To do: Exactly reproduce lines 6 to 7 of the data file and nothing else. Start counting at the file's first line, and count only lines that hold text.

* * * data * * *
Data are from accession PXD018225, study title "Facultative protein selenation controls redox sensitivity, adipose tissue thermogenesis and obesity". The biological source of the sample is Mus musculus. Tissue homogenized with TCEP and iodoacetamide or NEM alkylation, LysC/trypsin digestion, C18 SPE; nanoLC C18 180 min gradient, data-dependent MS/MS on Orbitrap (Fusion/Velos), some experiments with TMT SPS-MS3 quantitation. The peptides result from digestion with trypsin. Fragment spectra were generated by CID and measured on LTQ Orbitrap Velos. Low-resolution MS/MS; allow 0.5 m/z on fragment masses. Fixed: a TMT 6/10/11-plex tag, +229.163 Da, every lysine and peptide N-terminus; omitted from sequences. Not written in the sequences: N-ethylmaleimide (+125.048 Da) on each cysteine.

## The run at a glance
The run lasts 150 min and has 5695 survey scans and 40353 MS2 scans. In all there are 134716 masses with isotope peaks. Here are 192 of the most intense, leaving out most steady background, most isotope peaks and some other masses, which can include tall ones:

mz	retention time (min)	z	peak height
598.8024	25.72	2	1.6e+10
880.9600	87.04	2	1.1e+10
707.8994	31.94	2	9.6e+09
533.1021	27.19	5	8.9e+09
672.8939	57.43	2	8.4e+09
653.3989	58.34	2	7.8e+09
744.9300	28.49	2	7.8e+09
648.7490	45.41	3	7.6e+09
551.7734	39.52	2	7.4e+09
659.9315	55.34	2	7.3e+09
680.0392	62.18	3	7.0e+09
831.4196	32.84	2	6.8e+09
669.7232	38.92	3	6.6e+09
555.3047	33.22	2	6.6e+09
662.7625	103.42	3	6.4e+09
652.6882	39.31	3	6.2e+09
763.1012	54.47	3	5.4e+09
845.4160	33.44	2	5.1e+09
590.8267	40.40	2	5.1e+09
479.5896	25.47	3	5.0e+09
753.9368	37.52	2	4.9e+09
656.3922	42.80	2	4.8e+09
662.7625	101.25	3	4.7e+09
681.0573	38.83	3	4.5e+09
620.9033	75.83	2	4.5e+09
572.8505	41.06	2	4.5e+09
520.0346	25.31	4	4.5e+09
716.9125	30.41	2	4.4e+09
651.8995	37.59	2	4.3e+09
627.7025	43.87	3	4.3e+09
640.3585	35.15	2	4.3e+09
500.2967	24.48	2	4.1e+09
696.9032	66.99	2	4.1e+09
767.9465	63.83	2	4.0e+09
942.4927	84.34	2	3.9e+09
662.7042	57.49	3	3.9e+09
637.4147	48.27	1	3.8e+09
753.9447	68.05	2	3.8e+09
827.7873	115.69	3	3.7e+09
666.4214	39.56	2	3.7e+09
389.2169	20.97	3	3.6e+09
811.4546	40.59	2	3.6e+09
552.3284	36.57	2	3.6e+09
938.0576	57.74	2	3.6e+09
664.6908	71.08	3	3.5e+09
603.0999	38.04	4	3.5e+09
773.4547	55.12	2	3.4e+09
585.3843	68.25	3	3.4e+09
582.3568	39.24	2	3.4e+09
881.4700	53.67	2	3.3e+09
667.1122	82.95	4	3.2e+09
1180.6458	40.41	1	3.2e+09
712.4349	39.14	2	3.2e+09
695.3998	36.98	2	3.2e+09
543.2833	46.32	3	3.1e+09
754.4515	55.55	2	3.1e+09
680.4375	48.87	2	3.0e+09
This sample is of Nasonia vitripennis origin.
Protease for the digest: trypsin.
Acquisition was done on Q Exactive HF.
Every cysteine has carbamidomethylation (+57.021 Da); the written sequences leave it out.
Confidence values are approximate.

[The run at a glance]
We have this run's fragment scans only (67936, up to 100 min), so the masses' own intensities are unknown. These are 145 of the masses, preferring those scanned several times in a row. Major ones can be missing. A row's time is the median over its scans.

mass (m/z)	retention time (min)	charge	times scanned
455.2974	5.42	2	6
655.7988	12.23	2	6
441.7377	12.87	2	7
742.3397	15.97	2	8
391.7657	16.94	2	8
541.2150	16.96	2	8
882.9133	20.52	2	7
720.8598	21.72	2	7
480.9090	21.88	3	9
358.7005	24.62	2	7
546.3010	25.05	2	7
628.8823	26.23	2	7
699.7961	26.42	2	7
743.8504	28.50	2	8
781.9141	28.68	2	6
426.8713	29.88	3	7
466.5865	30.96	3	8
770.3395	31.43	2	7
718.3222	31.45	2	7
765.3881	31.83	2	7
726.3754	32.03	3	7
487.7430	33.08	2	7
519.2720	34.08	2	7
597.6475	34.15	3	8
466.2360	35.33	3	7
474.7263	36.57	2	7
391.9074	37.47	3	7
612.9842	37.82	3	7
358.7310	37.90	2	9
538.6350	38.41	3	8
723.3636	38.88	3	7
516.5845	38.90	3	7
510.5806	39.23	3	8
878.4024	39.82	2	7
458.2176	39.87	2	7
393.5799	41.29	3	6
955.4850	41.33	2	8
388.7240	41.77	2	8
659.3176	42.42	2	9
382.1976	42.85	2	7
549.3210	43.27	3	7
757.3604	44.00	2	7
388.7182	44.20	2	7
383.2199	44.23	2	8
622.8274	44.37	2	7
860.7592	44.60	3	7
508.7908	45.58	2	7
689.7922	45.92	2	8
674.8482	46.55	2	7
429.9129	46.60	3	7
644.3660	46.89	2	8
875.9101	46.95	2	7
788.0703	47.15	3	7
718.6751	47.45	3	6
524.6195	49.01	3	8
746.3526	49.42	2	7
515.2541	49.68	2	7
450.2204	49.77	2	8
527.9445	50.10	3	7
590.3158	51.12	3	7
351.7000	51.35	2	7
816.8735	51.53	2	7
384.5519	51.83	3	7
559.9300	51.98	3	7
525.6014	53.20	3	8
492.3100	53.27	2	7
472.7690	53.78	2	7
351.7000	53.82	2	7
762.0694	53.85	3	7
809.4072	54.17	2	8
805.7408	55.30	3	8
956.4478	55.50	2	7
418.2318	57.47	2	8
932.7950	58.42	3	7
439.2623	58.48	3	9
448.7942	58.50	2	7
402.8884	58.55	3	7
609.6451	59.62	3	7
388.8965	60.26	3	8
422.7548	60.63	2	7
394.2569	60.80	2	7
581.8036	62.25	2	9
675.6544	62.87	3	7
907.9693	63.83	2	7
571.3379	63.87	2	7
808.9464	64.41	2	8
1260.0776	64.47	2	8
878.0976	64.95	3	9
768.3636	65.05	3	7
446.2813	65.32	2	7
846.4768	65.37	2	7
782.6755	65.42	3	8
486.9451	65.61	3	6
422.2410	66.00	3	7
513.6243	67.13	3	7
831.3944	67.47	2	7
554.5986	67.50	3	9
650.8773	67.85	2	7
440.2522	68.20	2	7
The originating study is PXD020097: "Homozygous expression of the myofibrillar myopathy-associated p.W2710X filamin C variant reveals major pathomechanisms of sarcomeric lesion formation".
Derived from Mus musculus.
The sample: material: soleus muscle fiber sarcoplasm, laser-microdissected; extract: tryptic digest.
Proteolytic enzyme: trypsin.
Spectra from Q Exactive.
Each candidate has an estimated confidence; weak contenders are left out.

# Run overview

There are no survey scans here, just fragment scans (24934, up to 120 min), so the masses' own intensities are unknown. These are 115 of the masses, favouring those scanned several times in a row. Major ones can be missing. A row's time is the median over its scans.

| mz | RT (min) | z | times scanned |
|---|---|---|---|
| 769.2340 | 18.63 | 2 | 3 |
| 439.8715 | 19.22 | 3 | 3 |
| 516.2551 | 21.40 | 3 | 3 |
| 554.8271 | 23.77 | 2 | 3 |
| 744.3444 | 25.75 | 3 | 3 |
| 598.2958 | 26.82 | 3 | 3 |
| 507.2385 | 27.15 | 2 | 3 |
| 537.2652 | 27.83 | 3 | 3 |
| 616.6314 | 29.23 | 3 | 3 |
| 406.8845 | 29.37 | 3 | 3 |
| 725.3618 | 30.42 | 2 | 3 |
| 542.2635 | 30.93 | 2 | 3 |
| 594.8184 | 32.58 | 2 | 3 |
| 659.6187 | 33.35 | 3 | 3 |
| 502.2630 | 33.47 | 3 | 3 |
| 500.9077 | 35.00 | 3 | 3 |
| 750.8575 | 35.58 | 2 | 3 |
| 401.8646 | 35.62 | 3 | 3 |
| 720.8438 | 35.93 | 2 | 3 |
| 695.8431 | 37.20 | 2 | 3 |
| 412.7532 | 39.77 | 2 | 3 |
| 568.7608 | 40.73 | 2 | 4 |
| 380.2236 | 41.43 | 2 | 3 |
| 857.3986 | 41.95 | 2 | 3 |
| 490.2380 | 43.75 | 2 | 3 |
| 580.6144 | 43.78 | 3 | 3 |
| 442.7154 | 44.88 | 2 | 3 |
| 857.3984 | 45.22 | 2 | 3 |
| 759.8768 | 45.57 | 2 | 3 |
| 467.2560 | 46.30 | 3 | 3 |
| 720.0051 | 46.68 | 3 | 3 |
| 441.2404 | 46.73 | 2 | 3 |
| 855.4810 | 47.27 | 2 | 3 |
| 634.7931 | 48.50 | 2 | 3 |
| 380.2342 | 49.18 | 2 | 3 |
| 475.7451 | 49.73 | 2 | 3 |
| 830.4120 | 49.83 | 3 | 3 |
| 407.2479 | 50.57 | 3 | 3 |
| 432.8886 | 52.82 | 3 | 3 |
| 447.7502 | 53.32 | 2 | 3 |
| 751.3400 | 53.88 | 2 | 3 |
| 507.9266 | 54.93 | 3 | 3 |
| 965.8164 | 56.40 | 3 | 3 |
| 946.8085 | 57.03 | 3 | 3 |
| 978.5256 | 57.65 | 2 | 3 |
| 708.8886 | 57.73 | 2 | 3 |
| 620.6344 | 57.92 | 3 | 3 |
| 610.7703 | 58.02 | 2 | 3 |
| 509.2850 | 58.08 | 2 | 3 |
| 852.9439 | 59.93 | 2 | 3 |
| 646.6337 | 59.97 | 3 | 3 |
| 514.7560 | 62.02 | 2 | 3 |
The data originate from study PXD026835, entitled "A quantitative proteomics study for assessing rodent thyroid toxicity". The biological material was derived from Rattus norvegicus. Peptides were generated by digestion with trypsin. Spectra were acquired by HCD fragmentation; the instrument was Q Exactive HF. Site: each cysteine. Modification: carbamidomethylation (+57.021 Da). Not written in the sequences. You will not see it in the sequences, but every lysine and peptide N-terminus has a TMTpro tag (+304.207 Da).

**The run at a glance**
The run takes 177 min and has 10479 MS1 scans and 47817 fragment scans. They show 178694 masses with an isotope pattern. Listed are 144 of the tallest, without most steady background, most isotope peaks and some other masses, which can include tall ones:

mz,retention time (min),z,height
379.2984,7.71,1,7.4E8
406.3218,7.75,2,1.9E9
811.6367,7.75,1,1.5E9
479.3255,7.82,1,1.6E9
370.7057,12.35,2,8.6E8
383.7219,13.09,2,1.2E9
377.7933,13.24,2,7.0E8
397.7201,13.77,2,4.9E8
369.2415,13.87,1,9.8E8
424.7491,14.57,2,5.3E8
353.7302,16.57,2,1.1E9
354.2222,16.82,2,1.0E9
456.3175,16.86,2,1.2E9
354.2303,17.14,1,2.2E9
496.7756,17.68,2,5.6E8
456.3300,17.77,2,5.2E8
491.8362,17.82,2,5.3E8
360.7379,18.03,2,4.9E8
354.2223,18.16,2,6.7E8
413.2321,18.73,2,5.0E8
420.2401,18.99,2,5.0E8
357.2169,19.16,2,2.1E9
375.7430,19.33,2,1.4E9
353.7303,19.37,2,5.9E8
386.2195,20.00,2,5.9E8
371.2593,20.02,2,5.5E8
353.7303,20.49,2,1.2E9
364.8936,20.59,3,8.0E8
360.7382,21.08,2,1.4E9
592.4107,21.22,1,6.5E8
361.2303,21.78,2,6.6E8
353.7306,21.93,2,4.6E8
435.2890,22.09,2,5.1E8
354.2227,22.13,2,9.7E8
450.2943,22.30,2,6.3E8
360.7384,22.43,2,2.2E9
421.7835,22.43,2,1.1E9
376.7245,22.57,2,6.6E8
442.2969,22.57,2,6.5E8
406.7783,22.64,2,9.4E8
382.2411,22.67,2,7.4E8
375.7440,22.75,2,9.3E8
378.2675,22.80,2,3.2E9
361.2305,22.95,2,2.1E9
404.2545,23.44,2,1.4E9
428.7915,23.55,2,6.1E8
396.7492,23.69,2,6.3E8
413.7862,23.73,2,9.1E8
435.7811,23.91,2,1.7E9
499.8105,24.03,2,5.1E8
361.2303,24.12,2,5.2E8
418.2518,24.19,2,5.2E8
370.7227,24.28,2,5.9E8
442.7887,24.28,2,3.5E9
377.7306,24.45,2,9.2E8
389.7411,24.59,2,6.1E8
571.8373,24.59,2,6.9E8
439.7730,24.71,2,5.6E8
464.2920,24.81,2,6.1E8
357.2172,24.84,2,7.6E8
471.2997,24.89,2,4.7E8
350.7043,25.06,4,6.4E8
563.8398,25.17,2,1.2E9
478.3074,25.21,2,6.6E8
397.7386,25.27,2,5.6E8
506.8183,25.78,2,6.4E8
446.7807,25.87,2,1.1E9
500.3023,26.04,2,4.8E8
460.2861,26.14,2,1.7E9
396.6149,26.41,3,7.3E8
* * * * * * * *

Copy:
880.9600	87.04	2	1.1e+10
707.8994	31.94	2	9.6e+09